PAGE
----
Generating PASM IIR digital filters using Python (scipy.signal library).

This is something I've posted a rudimentary version of before, but as an aside, and I've been improving and enhancing the code recently.

The python scipy.signal library has lots of stuff for designing digital filters easily. I've put together some code to generate PASM implementations of IIR (infinite impulse response) digital filters using this. The code also uses matplotlib the Python plotting library to show the response of the filter too. You can specify a bit depth for the coefficients to speed up and reduce the size of the generated code.

There are some problems still for some filters, the code to gather zeroes and poles into stages is decided ropey for edge cases, but many things work.

I've used one of the examples (band_pass_2) on my Prop audio board (it has I2S ADC and DAC so can handle 24 bit audio sampled at 48kHz) to show the actual performance matches the calculated performance well (~90 dB S/N).

(The slight slope on the passband is due to my spectrum analyzer's tracking generator AC coupled output dropping in amplitude below about 15kHz)

The main graphs displayed show response in magnitude and phase and impulse and step responses:

There is also a complex filter mode, demonstrated by one of the examples.

Have fun!



  • 5 Comments sorted by Date Added Votes
  • I should mention that that example filter was basically generated in Python with one function call:
    z, p, g = ellip (8, ripple_dB, stop_band_dB, [cut1/nyquist, cut2/nyquist], btype = 'bandpass', analog = False, output = 'zpk')
  • And the bulk of the generated code is multipling by constant coefficients done as a series of shifts, adds, subs:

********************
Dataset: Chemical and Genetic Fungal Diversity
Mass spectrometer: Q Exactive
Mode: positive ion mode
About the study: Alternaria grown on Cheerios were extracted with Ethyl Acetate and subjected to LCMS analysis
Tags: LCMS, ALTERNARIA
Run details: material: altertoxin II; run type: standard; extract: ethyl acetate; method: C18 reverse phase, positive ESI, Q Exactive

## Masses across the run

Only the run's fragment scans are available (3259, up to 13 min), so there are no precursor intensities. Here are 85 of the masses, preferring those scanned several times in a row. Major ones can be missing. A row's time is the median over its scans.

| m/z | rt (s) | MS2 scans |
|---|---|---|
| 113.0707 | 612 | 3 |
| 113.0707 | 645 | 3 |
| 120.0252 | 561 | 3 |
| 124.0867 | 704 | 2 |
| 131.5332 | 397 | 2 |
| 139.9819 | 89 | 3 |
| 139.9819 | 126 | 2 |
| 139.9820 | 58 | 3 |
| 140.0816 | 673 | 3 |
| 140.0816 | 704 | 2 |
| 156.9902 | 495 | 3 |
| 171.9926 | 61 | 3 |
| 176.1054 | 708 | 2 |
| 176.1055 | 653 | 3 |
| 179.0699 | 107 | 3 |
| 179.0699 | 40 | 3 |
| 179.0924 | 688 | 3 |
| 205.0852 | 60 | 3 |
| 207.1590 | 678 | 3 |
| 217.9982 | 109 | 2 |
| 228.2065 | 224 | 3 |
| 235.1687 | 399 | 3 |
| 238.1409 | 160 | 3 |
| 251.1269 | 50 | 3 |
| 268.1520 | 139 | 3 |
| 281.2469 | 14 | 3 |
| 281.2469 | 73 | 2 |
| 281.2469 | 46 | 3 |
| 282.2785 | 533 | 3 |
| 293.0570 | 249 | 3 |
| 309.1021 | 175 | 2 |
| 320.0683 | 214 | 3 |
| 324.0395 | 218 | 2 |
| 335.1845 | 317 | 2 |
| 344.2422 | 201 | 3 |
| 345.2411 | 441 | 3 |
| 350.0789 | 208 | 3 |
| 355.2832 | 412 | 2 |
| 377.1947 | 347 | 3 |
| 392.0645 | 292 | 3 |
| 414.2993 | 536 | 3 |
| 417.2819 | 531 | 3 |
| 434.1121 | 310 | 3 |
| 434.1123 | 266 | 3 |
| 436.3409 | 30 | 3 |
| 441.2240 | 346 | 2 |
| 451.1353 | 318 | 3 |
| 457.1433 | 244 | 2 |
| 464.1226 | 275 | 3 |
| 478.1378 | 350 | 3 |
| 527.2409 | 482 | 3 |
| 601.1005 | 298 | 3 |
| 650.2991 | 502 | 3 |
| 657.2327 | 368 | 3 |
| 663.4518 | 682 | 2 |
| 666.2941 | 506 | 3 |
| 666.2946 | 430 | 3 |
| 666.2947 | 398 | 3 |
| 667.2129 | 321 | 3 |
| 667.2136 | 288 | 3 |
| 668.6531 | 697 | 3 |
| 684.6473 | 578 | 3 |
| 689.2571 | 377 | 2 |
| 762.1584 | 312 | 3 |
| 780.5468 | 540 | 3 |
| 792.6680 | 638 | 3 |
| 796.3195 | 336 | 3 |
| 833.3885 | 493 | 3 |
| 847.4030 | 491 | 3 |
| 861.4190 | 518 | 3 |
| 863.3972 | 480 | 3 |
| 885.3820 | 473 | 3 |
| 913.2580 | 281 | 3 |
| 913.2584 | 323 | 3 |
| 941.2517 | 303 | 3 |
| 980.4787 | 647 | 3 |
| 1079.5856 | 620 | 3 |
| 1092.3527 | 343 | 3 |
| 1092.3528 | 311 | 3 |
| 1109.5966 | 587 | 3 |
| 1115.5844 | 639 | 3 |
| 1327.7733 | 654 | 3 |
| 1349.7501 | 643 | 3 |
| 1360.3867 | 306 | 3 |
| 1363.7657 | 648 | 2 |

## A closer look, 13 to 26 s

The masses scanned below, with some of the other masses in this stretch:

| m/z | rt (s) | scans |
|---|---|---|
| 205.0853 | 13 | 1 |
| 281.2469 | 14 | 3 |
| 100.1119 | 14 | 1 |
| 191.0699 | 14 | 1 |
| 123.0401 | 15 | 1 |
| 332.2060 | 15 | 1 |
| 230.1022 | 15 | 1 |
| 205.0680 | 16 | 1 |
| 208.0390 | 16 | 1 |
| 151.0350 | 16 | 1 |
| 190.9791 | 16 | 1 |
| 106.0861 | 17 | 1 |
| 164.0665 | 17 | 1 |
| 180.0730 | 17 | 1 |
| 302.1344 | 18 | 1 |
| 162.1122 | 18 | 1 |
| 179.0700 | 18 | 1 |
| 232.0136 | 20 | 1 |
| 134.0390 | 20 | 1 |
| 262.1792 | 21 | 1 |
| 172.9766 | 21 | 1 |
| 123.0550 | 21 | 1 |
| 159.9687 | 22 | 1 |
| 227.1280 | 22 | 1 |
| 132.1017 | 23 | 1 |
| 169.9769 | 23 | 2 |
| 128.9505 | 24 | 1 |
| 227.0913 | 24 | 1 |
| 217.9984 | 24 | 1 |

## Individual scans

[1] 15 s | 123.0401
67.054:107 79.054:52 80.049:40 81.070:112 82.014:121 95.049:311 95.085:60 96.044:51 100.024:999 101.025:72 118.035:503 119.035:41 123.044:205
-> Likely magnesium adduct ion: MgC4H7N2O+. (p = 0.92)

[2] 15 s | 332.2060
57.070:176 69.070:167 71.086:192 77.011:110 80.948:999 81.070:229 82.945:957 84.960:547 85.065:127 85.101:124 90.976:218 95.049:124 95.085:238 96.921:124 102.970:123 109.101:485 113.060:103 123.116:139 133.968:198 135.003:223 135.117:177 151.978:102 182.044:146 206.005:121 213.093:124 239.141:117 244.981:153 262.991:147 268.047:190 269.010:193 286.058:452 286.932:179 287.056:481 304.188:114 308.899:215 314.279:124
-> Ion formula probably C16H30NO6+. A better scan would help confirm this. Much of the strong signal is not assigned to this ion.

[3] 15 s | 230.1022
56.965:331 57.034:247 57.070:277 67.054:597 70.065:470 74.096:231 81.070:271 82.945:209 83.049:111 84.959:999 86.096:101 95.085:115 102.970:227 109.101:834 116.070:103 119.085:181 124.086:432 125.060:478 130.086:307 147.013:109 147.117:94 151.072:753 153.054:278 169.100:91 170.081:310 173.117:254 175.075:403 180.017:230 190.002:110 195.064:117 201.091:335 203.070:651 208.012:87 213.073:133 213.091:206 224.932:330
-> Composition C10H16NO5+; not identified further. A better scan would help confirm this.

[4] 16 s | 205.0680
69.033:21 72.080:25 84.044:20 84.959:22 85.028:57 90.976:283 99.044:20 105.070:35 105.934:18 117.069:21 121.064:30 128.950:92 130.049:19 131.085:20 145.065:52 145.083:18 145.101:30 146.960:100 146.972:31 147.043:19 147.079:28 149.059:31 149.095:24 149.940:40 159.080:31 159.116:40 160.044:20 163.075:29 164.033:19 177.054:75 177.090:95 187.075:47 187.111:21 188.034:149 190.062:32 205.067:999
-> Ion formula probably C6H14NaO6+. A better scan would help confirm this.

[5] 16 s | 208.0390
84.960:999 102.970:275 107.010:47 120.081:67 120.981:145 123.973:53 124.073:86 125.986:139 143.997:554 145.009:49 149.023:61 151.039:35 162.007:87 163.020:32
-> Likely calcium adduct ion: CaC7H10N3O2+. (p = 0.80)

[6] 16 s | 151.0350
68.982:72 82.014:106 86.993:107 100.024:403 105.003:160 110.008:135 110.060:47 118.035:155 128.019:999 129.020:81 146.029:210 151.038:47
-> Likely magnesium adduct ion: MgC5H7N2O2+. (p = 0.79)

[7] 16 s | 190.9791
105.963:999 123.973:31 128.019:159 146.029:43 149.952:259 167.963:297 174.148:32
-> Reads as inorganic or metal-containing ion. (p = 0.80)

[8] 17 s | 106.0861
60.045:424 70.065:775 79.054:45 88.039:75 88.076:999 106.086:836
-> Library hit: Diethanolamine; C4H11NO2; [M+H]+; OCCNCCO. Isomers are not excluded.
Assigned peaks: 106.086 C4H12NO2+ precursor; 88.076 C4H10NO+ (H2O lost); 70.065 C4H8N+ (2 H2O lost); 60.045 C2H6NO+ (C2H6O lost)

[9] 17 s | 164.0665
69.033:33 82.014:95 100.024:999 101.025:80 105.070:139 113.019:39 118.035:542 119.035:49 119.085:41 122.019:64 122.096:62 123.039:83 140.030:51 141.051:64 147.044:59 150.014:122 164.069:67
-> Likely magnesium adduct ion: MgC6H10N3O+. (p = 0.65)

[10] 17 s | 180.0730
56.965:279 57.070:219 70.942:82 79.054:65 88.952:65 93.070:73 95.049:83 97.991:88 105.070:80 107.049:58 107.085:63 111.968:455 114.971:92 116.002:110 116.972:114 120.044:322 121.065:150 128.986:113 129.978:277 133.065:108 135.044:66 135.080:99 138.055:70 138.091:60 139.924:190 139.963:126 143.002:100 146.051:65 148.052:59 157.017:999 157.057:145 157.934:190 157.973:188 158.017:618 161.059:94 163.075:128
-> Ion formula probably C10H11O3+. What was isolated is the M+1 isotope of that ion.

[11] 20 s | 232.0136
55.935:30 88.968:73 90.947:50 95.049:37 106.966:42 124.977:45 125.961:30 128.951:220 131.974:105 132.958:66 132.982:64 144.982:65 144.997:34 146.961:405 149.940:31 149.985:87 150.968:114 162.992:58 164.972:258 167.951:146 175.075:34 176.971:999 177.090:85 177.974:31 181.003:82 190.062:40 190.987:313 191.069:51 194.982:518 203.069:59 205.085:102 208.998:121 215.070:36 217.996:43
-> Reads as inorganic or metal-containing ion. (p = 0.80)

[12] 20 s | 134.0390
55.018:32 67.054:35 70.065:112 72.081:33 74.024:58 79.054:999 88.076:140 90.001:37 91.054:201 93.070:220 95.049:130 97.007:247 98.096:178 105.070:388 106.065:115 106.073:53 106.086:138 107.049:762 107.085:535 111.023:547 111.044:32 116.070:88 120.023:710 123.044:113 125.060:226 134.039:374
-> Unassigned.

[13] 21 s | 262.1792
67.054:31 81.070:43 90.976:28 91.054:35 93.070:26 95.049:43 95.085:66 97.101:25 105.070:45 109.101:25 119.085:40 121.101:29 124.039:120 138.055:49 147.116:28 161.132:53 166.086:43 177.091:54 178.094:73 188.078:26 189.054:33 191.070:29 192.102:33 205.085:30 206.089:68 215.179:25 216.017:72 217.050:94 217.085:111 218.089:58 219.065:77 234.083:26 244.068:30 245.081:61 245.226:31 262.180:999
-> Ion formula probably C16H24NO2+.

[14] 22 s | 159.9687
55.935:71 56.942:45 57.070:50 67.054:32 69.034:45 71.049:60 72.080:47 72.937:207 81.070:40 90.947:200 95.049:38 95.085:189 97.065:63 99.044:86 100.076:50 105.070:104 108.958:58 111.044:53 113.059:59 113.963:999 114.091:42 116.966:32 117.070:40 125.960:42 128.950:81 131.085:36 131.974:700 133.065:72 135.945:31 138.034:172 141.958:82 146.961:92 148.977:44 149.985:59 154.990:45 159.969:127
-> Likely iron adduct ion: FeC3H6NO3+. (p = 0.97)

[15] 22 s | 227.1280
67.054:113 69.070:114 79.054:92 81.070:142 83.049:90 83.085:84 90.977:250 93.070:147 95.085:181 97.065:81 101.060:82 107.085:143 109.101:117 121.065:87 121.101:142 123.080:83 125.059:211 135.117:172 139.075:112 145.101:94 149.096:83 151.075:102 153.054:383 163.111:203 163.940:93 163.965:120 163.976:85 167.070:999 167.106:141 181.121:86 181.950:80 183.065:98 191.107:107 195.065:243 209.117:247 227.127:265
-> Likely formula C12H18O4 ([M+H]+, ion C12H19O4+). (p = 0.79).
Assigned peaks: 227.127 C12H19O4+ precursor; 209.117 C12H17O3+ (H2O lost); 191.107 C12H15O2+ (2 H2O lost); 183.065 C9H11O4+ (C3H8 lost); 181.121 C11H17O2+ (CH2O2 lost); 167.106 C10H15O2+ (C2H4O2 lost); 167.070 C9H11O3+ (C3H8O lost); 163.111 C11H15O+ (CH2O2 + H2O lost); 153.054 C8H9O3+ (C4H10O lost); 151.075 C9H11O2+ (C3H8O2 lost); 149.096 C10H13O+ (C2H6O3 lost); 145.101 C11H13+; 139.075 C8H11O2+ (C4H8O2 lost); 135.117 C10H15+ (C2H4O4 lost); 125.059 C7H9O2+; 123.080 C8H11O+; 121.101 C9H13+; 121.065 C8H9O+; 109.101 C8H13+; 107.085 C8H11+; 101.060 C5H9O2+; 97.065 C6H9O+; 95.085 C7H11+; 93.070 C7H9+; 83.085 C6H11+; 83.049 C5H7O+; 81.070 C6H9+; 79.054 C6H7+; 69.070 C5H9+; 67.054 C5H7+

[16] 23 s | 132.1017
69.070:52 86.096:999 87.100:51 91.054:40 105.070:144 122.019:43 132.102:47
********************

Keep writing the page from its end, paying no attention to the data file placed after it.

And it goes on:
coeff3_b1                                ' value += t * -0.956665 [ +0.f4e80 hex ]
                    sub     value, t
                    sar     t, #4
                    add     value, t
                    sar     t, #2
                    sub     value, t
                    sar     t, #2
                    sub     value, t
                    sar     t, #3
                    add     value, t
                    sar     t, #2
                    sub     value, t
    coeff3_b1_ret   ret                      ' 48 cycles (I2S: 0.488 us, standard: 0.600 us) 12 instructs
  • For complex filters you have to explicitly place the poles and zeroes assymetrically in the Z-plane
    (I take a low pass filter and rotate all the zeroes and poles around the origin in the example to make
    a single-sideband band-pass quadrature filter).

    The graph plots for a complex filter show the negative frequency domain as well and the impulse/step
    responses in quadrature

  • BTW that audio board I mentioned uses some old Wolfson micro chips I've had for a while (they seem to have gone out of business AFAICT), the WM8524G DAC and WM8783GED ADC:
    The crystal is 6.144MHz which allows standard I2S 48kSPS and 96kSPS - puts the system clock up to over 98MHz.

    Separate 3.3V regulators power the digital and analog supplies.

    A single cog (plus one timer on the main cog) can drive the ADC and DAC at 48kSPS with enough cycles to spare to estimate incoming dB and apply a power-of-two scale factor to the outgoing samples.

    I'm using the board to verify and experiment with digital filtering and processing of audio using the prop.
  • 98MHz overclocking provided you decouple the prop correctly. You seem to have done this. My RamBlade runs at 104MHz without any problems and I have tried 108MHz too which didn't give any problems but not tested as much. My P8XBlade2 is clocked at 96MHz using a 12MHz xtal without problems. I wanted to do software USB but just haven't completed it.

    Anyway, your board looks nice. Pity about the ADC chips EOL.
    My Prop boards: P8XBlade2, RamBlade, CpuBlade, TriBlade
    Prop OS (also see Sphinx, PropDos, PropCmd, Spinix)
    Prop Tools (Index) , Emulators (Index) , ZiCog (Z80)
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